Shrugging off doom and gloom optimists look to a better future - Businesslive

3 April 2022 - Optimists matter, I have come to realise, because they are chiefly the people who level with us on just how bad things really are.

Michael Morris
Optimists matter, I have come to realise, because they are chiefly the people who level with us on just how bad things really are.

Unlike pessimists, who revel in every instance of South African decline or deficiency, perversely embracing it as self-validating, optimists dwell instead not only on thinking of doing things differently and better, but on pulling it off.

Perhaps “optimists” is the wrong word. These are actually realists. If you are alert to it, not a week goes by without some unignorable evidence of their presence.

While writing this column on Friday with half an eye, habitually, on the news, an element of the TimesLIVE news story on the sentencing for perjury of ANC Women’s League president Bathabile Dlamini (a R200,000 fine, half suspended or, if she doesn’t pay, four years’ imprisonment, two suspended for five years) leapt out at me.

It was reporter Alex Patrick’s account of prosecutor Matthew Rampyapedi’s setting out his argument for direct imprisonment. She quoted Rampyapedi as saying: “When one looks at the position of the accused, a former minister at national level, if this kind of offence can be perpetuated at that level, what then should become of people down there? At the pinnacle of this offence is accountability. We expect a certain standard of honesty from our public servants.”

The prosecutor added: “If you begin to trivialise this offence and say it’s ‘just perjury’, we will be making a mockery of our justice system. It is imperative the public see the justice system in action, especially in cases such as this.”

For me, the significance of these 90-odd words is not that they stand out as unusual or remarkably rare but that they reflect values and sentiments that are far more widely shared than I suspect we imagine.

(And, by the way, I don’t think there’s a great distance between Rampyapedi’s sentiments and magistrate Betty Khumalo’s decision. In any event, contention between state and bench is preferable to unanimity.)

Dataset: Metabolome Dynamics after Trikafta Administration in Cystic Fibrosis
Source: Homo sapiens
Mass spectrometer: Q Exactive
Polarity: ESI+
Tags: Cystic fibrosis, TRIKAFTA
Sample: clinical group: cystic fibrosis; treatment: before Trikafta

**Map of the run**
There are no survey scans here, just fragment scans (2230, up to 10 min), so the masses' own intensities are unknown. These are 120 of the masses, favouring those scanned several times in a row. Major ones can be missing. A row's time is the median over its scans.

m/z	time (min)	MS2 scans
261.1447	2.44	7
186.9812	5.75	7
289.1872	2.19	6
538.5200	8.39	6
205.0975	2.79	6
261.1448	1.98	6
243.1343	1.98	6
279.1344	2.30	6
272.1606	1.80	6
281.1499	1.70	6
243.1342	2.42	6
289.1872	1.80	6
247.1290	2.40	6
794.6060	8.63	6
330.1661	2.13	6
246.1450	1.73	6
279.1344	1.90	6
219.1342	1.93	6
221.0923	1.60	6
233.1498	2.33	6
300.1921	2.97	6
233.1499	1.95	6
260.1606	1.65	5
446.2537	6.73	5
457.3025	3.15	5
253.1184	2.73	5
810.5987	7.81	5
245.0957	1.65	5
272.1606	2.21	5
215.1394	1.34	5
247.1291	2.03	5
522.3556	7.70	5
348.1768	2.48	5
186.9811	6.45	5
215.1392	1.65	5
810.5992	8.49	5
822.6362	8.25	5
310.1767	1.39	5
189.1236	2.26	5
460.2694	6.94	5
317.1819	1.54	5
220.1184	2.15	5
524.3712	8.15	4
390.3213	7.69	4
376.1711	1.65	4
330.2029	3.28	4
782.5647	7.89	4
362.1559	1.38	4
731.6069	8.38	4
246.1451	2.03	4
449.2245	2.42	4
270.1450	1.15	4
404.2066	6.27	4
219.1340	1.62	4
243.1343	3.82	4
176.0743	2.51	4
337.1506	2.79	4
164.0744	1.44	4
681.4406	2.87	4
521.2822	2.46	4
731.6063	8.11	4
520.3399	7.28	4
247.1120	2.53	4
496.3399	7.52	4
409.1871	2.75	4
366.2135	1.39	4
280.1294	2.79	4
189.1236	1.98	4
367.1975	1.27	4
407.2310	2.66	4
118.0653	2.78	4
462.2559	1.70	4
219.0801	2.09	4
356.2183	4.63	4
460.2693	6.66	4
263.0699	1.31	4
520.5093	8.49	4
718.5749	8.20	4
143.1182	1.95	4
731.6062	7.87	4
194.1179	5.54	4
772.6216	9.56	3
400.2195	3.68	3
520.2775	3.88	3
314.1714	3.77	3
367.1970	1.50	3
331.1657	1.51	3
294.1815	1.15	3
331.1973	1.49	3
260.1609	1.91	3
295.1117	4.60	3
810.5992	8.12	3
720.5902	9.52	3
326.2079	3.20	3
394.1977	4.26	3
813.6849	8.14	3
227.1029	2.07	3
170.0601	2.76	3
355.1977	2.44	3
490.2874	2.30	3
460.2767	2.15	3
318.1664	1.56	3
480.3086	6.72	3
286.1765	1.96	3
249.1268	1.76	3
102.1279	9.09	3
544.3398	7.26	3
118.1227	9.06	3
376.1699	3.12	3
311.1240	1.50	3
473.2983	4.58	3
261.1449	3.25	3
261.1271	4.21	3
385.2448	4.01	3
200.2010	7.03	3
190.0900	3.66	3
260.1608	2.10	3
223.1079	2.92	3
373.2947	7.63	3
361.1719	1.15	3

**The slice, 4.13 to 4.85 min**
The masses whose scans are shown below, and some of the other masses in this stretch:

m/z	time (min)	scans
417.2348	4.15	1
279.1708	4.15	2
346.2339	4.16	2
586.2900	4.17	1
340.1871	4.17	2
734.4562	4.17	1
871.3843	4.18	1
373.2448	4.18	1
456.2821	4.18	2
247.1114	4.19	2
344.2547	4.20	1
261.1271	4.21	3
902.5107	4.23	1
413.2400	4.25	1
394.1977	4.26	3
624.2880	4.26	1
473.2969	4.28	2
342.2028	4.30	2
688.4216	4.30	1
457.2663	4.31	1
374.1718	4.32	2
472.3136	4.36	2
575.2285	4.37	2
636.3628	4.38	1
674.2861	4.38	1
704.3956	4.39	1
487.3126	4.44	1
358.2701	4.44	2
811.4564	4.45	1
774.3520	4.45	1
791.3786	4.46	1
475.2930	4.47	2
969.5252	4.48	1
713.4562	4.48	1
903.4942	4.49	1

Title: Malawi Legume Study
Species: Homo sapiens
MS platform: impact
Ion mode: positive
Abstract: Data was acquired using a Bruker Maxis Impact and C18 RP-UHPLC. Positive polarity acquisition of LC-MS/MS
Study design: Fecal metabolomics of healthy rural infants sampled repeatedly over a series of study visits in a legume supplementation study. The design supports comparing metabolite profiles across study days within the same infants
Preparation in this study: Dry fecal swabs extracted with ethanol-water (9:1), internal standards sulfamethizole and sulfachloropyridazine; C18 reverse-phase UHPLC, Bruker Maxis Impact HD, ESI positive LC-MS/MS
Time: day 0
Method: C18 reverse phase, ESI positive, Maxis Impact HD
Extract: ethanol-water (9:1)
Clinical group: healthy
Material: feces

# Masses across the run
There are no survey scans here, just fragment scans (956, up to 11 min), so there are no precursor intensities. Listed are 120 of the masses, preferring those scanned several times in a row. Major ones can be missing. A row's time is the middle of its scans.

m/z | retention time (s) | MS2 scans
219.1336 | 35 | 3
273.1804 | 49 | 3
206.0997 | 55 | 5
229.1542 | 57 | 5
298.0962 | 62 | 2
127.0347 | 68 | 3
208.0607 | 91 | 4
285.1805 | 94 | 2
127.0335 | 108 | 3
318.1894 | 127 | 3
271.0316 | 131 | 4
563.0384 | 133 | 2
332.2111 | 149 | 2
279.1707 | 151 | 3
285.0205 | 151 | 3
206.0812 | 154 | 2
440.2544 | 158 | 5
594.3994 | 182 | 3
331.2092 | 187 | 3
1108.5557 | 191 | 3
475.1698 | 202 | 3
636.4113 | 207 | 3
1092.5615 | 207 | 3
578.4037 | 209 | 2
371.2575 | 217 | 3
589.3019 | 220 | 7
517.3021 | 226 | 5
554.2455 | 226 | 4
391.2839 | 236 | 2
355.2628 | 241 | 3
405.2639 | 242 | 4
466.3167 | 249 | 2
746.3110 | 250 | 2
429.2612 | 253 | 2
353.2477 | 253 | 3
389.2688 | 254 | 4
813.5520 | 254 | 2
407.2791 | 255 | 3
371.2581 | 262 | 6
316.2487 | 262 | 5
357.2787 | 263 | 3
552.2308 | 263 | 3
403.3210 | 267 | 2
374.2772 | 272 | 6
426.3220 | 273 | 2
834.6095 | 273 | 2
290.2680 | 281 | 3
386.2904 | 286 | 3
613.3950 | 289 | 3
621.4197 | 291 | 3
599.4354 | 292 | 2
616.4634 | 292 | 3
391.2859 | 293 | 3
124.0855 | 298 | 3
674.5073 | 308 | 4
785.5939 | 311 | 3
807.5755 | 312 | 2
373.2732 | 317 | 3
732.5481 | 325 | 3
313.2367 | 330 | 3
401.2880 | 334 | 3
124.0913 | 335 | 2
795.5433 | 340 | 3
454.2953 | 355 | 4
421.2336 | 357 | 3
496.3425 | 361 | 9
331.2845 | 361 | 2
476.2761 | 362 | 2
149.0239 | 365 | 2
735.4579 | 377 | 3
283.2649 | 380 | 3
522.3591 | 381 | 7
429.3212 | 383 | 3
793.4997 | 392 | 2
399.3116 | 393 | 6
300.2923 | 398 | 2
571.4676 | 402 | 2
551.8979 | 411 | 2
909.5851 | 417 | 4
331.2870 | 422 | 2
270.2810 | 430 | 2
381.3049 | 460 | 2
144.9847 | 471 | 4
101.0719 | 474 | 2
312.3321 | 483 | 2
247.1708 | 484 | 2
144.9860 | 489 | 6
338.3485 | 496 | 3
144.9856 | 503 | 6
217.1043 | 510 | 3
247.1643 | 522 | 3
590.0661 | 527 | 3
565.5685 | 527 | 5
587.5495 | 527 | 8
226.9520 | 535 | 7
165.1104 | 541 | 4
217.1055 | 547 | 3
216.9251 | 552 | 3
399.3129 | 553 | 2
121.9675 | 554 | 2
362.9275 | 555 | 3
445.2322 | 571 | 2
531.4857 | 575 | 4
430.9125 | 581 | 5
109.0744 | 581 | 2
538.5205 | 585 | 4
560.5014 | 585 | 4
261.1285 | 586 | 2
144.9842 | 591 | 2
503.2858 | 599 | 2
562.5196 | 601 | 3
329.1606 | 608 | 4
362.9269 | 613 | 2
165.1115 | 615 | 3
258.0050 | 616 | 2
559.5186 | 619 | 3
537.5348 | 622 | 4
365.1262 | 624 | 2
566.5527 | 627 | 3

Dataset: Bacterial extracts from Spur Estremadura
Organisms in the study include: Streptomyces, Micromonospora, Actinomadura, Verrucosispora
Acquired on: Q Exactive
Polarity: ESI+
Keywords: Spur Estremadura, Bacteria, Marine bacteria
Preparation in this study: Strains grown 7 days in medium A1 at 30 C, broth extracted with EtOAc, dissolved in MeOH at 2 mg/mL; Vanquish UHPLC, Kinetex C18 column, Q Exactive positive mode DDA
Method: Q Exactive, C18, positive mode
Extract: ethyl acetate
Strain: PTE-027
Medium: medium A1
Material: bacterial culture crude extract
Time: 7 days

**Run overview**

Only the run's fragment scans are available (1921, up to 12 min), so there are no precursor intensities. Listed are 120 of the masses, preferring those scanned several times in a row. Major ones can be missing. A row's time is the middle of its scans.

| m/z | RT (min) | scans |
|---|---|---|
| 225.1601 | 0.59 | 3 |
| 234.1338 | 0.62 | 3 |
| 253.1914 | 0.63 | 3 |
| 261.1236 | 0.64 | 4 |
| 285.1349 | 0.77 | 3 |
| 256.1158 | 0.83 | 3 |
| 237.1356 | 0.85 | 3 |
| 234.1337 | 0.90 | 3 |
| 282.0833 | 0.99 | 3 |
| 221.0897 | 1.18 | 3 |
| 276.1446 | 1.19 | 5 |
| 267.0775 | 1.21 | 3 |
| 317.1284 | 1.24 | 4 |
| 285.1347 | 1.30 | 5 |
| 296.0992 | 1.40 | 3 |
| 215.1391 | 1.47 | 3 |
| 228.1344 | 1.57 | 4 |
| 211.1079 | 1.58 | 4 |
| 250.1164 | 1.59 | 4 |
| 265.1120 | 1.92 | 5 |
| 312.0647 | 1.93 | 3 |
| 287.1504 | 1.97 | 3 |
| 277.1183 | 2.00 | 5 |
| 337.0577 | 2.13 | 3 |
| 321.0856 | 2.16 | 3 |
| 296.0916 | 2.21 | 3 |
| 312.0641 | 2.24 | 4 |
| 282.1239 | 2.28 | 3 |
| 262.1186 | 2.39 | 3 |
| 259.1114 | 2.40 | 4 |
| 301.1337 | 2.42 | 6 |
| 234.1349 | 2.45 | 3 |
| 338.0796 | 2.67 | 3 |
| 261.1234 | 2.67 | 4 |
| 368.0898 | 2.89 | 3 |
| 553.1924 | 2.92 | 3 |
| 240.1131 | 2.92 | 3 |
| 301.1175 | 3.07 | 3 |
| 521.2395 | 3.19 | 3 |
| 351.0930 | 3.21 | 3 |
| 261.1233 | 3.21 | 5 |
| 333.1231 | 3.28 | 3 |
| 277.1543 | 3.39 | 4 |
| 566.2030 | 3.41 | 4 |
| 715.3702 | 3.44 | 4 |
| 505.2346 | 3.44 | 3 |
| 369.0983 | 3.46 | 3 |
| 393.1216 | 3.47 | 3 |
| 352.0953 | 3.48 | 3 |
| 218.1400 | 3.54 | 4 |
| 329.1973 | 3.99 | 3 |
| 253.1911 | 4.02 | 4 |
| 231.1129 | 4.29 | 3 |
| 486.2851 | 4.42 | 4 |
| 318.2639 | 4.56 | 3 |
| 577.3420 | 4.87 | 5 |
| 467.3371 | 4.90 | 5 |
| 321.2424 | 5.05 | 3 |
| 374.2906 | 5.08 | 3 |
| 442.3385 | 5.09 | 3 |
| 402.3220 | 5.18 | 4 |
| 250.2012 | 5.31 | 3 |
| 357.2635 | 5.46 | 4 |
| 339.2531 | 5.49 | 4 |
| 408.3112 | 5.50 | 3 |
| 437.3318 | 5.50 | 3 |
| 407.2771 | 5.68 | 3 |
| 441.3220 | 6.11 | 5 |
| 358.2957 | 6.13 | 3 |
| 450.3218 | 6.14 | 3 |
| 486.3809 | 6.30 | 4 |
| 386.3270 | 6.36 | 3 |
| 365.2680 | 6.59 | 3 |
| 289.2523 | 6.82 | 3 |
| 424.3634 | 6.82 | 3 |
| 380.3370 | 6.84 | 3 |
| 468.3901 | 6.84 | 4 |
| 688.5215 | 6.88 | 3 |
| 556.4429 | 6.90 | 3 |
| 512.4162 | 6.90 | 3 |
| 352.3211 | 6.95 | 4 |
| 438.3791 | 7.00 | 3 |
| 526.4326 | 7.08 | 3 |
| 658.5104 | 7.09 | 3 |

The lesson, I think, is that the venality and fecklessness that have contaminated so much of the government is not a condition of our democracy.

A day before Dlamini’s sentencing, fellow columnist Jonny Steinberg wrote of being struck on his return to the country after an absence of two years by the “infrastructure” of multiracial middle-class life in Johannesburg (“Joburg’s resourceful middle class in a league of its own”, March 31) .

Nowhere in his two years abroad, living in Oxford, suburban Connecticut and rural France, had he seen anything “as elaborate, as calibrated, as complete” as this middle-class “infrastructure” of Joburg.

There remained, of course, “the sense of insecurity”. “That the other 95% of SA is largely invisible from the suburbs does not make its presence less felt,” Steinberg observed. “Such conspicuously well-serviced people amid the most unequal country on earth is the very picture of foreboding.”

Extreme — unpleasant for many — outcomes were always a possibility, he judged, but so too were “a thousand less extreme paths”. “As growth stays flat, as politics remain volatile, as the cries of anger from the margins grow louder, SA’s extraordinarily robust middle class will use its power to gets what it wants.”

The big challenge, of course, is enabling that robust middle class to grow, and grow. Life since 1994 has shown what can be done — and what people can do if they are given the room to do it. Optimists know how hard the task will be — but they do believe it can be done, and there are more of them than you may think.

• Morris is head of media at the SA Institute of Race Relations.

https://www.businesslive.co.za/bd/opinion/columnists/2022-04-03-michael-morris-shrugging-off-doom-and-gloom-optimists-look-to-a-better-future/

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